Disruption has become the new norm. Technology is accelerating this change at such an exponential rate that 2030 is already just around the corner. Retail is currently undergoing a revolution - how, where and when to buy is going to become an entirely different experience. CBRE unveils the consumption trends that will mark the next decade in its latest study The Future of Retail 2030. Martin Summerscales, Director, Retail, CBRE UK, will help us to decode these trends and will reveal how the retail market is already adapting itself to changes.
Big data is central to predicting consumers´ needs. Can you comment?
Yes, we are seeing retailers increasingly using big data to learn more about consumers. For example, Missguided, a UK retailer, uses big data to understand the quantity of clothes that they need to produce. They do this by utilising data on the level of interaction that they see on their website.
This ensures that the retailer only manufactures the number of garments that they would sell, allowing them to reduce the number of unsold items, keeping profit margins as high as possible.
Will ‘customization’ be a keyword in the future of retail?
Yes. It is likely that in the future each product will be tailored to client needs – perhaps not the whole product but it will definitely be more common for parts of a product to be customised for each shopper.
How is CBRE anticipating these insights?
At CBRE we build strong relationships with and regularly meet our retailer clients to understand their businesses and how they are innovating in this data-heavy world. We also invest heavily in our own research and analytics to ensure that we can offer our clients market-leading insight. Calibrate is a great example of this. Our proprietary technology, Calibrate uses GPS data from mobile phones to understand shopper movements and consumer profiles. It allows our clients to gain a really strong understanding of different retail locations and helps them to understand if a location is right for them. The future of Retail 2030 is another fantastic example of that.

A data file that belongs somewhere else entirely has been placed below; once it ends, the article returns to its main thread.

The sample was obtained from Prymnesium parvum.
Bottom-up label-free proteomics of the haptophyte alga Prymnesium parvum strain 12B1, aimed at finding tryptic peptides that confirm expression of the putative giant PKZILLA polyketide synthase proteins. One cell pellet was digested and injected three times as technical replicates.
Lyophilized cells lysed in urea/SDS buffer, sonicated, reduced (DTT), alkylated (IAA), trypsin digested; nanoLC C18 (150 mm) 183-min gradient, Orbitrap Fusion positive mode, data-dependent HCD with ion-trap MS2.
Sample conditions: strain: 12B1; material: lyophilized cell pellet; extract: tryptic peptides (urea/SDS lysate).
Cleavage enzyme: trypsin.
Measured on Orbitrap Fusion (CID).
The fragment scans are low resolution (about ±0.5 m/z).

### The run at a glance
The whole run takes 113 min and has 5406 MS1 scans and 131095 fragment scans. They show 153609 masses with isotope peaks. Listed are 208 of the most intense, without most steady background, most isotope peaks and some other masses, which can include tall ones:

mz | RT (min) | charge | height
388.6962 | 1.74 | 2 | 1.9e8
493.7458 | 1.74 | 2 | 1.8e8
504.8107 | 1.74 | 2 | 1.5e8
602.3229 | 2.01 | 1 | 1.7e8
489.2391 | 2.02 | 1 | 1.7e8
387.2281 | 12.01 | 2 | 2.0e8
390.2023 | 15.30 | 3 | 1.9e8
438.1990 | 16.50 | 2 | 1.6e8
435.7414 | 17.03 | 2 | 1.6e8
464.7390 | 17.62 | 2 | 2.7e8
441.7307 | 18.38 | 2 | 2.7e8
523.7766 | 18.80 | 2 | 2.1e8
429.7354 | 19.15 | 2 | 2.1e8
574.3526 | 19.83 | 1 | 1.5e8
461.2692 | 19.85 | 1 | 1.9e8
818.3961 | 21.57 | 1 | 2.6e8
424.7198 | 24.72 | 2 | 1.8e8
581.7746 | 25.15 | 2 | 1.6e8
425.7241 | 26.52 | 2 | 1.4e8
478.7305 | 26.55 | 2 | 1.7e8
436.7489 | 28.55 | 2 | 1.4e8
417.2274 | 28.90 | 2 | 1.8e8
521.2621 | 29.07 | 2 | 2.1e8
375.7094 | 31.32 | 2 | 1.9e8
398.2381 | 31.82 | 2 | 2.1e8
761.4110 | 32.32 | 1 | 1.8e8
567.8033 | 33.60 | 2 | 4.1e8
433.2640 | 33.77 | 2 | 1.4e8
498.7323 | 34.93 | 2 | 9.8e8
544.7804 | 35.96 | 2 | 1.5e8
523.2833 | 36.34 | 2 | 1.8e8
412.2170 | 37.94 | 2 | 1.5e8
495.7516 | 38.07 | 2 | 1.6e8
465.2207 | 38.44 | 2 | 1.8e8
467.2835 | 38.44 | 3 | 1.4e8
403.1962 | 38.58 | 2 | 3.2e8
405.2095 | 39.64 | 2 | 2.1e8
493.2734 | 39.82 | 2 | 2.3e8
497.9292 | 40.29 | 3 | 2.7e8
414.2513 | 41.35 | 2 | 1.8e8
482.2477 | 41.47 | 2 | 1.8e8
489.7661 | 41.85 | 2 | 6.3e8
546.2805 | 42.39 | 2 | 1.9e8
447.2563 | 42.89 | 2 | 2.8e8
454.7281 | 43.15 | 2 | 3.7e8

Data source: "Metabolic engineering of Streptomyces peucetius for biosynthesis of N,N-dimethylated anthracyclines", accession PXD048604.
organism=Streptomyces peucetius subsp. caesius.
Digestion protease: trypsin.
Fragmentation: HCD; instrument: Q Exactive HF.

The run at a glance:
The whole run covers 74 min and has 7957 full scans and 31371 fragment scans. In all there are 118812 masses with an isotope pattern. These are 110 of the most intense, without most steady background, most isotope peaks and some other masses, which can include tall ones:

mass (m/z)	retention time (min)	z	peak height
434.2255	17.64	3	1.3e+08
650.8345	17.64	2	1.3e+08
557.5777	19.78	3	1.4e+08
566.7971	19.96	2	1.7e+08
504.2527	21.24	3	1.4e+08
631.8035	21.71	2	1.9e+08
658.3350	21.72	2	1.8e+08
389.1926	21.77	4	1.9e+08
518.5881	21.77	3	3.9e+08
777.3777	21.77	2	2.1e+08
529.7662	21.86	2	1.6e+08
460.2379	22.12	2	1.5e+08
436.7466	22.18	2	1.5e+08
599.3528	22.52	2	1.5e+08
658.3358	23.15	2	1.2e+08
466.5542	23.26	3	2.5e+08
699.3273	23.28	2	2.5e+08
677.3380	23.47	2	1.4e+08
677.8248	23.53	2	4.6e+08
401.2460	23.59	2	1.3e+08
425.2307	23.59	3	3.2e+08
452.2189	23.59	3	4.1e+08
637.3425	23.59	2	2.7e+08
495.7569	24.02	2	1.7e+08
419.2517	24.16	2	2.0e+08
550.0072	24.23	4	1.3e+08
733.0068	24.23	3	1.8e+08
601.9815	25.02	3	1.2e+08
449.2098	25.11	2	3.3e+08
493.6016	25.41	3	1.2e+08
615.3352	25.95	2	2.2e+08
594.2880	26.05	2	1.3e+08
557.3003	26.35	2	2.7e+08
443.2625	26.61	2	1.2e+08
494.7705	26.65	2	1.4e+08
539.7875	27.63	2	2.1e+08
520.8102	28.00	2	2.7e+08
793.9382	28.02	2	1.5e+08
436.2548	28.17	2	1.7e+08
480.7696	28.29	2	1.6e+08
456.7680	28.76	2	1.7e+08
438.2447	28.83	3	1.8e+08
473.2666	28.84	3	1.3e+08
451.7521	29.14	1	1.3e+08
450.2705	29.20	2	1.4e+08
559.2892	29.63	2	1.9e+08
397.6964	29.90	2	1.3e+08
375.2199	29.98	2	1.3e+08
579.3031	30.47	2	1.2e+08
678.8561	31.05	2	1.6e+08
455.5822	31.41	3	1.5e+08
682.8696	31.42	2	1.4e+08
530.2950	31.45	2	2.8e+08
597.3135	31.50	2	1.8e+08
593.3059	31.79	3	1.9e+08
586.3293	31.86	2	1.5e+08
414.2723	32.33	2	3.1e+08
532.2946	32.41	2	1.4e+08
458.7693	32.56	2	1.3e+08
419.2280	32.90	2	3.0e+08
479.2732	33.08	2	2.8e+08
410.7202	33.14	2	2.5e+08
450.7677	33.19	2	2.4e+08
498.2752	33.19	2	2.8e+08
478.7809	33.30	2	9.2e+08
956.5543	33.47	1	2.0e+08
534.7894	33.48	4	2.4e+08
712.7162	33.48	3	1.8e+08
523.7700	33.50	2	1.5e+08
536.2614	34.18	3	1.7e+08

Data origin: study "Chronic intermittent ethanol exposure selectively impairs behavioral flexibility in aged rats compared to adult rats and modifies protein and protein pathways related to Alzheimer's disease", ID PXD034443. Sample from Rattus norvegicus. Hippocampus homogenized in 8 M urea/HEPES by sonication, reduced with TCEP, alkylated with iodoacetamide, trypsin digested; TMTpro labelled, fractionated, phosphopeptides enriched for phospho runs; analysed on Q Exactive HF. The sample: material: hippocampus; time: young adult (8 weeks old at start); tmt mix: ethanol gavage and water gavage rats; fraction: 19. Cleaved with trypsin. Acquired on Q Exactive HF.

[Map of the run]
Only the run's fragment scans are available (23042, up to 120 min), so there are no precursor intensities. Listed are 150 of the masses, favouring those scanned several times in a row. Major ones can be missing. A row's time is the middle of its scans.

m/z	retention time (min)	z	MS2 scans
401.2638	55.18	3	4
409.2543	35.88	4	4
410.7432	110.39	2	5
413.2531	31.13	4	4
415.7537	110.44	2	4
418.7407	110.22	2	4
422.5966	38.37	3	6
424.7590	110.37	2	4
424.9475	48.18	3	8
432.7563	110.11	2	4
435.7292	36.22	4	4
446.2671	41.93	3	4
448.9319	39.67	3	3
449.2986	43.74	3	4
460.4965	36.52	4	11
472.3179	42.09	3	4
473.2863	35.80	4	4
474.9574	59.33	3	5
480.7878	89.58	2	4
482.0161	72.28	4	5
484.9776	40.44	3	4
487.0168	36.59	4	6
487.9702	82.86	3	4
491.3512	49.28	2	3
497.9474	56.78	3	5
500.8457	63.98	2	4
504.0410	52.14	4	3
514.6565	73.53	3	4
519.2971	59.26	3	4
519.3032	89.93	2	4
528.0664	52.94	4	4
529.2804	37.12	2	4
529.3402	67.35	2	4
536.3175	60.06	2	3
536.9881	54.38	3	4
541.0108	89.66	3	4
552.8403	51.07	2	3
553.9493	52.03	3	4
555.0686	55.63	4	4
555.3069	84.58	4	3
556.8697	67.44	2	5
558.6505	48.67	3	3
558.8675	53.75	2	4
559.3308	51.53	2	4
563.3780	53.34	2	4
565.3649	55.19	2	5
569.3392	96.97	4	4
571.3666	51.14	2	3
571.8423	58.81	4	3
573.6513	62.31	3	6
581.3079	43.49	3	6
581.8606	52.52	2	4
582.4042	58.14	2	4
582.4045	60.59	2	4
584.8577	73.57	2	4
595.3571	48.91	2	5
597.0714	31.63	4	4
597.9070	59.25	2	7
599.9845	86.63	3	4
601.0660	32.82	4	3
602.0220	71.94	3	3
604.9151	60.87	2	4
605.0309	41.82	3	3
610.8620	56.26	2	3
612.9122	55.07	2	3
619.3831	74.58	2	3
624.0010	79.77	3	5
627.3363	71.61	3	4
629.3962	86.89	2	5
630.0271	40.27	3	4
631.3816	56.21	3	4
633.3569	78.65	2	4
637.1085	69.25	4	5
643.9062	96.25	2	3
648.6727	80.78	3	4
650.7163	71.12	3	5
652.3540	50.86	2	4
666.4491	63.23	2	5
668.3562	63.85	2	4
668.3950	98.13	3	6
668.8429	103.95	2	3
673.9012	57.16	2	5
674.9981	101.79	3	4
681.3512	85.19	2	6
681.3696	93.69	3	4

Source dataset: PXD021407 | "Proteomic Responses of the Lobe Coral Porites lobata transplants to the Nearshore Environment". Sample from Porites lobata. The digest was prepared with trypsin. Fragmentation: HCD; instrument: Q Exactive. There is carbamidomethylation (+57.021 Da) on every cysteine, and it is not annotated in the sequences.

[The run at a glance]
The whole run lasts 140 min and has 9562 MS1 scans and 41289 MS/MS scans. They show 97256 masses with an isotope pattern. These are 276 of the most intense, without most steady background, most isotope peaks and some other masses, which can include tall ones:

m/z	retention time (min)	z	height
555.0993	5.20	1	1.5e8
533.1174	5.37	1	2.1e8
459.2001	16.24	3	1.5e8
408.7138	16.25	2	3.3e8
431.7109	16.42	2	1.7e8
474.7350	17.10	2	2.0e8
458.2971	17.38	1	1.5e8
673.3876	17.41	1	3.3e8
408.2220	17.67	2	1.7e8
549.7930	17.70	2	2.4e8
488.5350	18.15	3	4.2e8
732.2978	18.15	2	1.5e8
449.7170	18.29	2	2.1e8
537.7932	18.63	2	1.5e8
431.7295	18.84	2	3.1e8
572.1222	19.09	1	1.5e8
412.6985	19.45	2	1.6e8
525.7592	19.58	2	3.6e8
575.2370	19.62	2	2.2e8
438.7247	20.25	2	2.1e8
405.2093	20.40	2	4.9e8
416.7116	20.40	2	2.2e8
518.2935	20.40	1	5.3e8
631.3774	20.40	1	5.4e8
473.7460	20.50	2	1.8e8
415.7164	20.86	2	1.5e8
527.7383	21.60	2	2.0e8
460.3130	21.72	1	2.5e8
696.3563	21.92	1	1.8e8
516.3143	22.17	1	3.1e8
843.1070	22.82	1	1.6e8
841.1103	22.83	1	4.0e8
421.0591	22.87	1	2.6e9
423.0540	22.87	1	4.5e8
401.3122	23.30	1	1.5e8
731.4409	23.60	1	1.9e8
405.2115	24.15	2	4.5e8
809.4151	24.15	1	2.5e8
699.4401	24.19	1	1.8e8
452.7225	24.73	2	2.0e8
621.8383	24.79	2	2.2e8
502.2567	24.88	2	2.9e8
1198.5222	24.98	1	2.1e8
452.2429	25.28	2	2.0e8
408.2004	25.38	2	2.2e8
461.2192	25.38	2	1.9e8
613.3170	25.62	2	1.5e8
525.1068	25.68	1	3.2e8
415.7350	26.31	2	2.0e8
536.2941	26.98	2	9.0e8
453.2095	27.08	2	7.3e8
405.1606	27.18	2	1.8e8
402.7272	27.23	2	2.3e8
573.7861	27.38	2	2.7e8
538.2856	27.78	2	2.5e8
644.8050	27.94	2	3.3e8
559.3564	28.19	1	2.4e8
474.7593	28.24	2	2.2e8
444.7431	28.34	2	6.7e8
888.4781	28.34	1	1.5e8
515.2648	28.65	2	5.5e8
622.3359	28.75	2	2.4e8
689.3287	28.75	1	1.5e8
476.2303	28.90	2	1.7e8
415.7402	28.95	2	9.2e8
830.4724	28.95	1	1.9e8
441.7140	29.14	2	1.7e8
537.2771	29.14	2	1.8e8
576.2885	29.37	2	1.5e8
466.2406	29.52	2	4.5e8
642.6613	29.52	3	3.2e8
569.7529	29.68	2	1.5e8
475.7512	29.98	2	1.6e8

How is the consumer today?
Thanks in part to the internet, consumers now have more choice than they have ever had before and this means that they consequently hold more and more power over retailers who must compete for their customer.
Consumers now constantly demand better prices, faster delivery and simpler returns. Ten years ago, we ordered something and the delivery took five days. Now people expect their deliveries to arrive the next day. In another five years, people will expect to receive parcels within the next hour. Because retailers must constantly adapt to consumer demands in order to compete with one another, shoppers have higher expectations than ever before.
How is the retail environment today?
Particularly in the UK, leisure is an increasingly important aspect of the retail environment. As more shopping continues to take place online, it is increasingly important that shopping centres offer something to differentiate themselves from online retail.
People are increasingly looking for experiences. A way of doing this is through offering more options for dining, leisure and services and for that reason we do expect to see the proportion of shopping centers dedicated to retail to be lower in the future. Retail will no longer be purely about the transaction, but the whole shopping experience.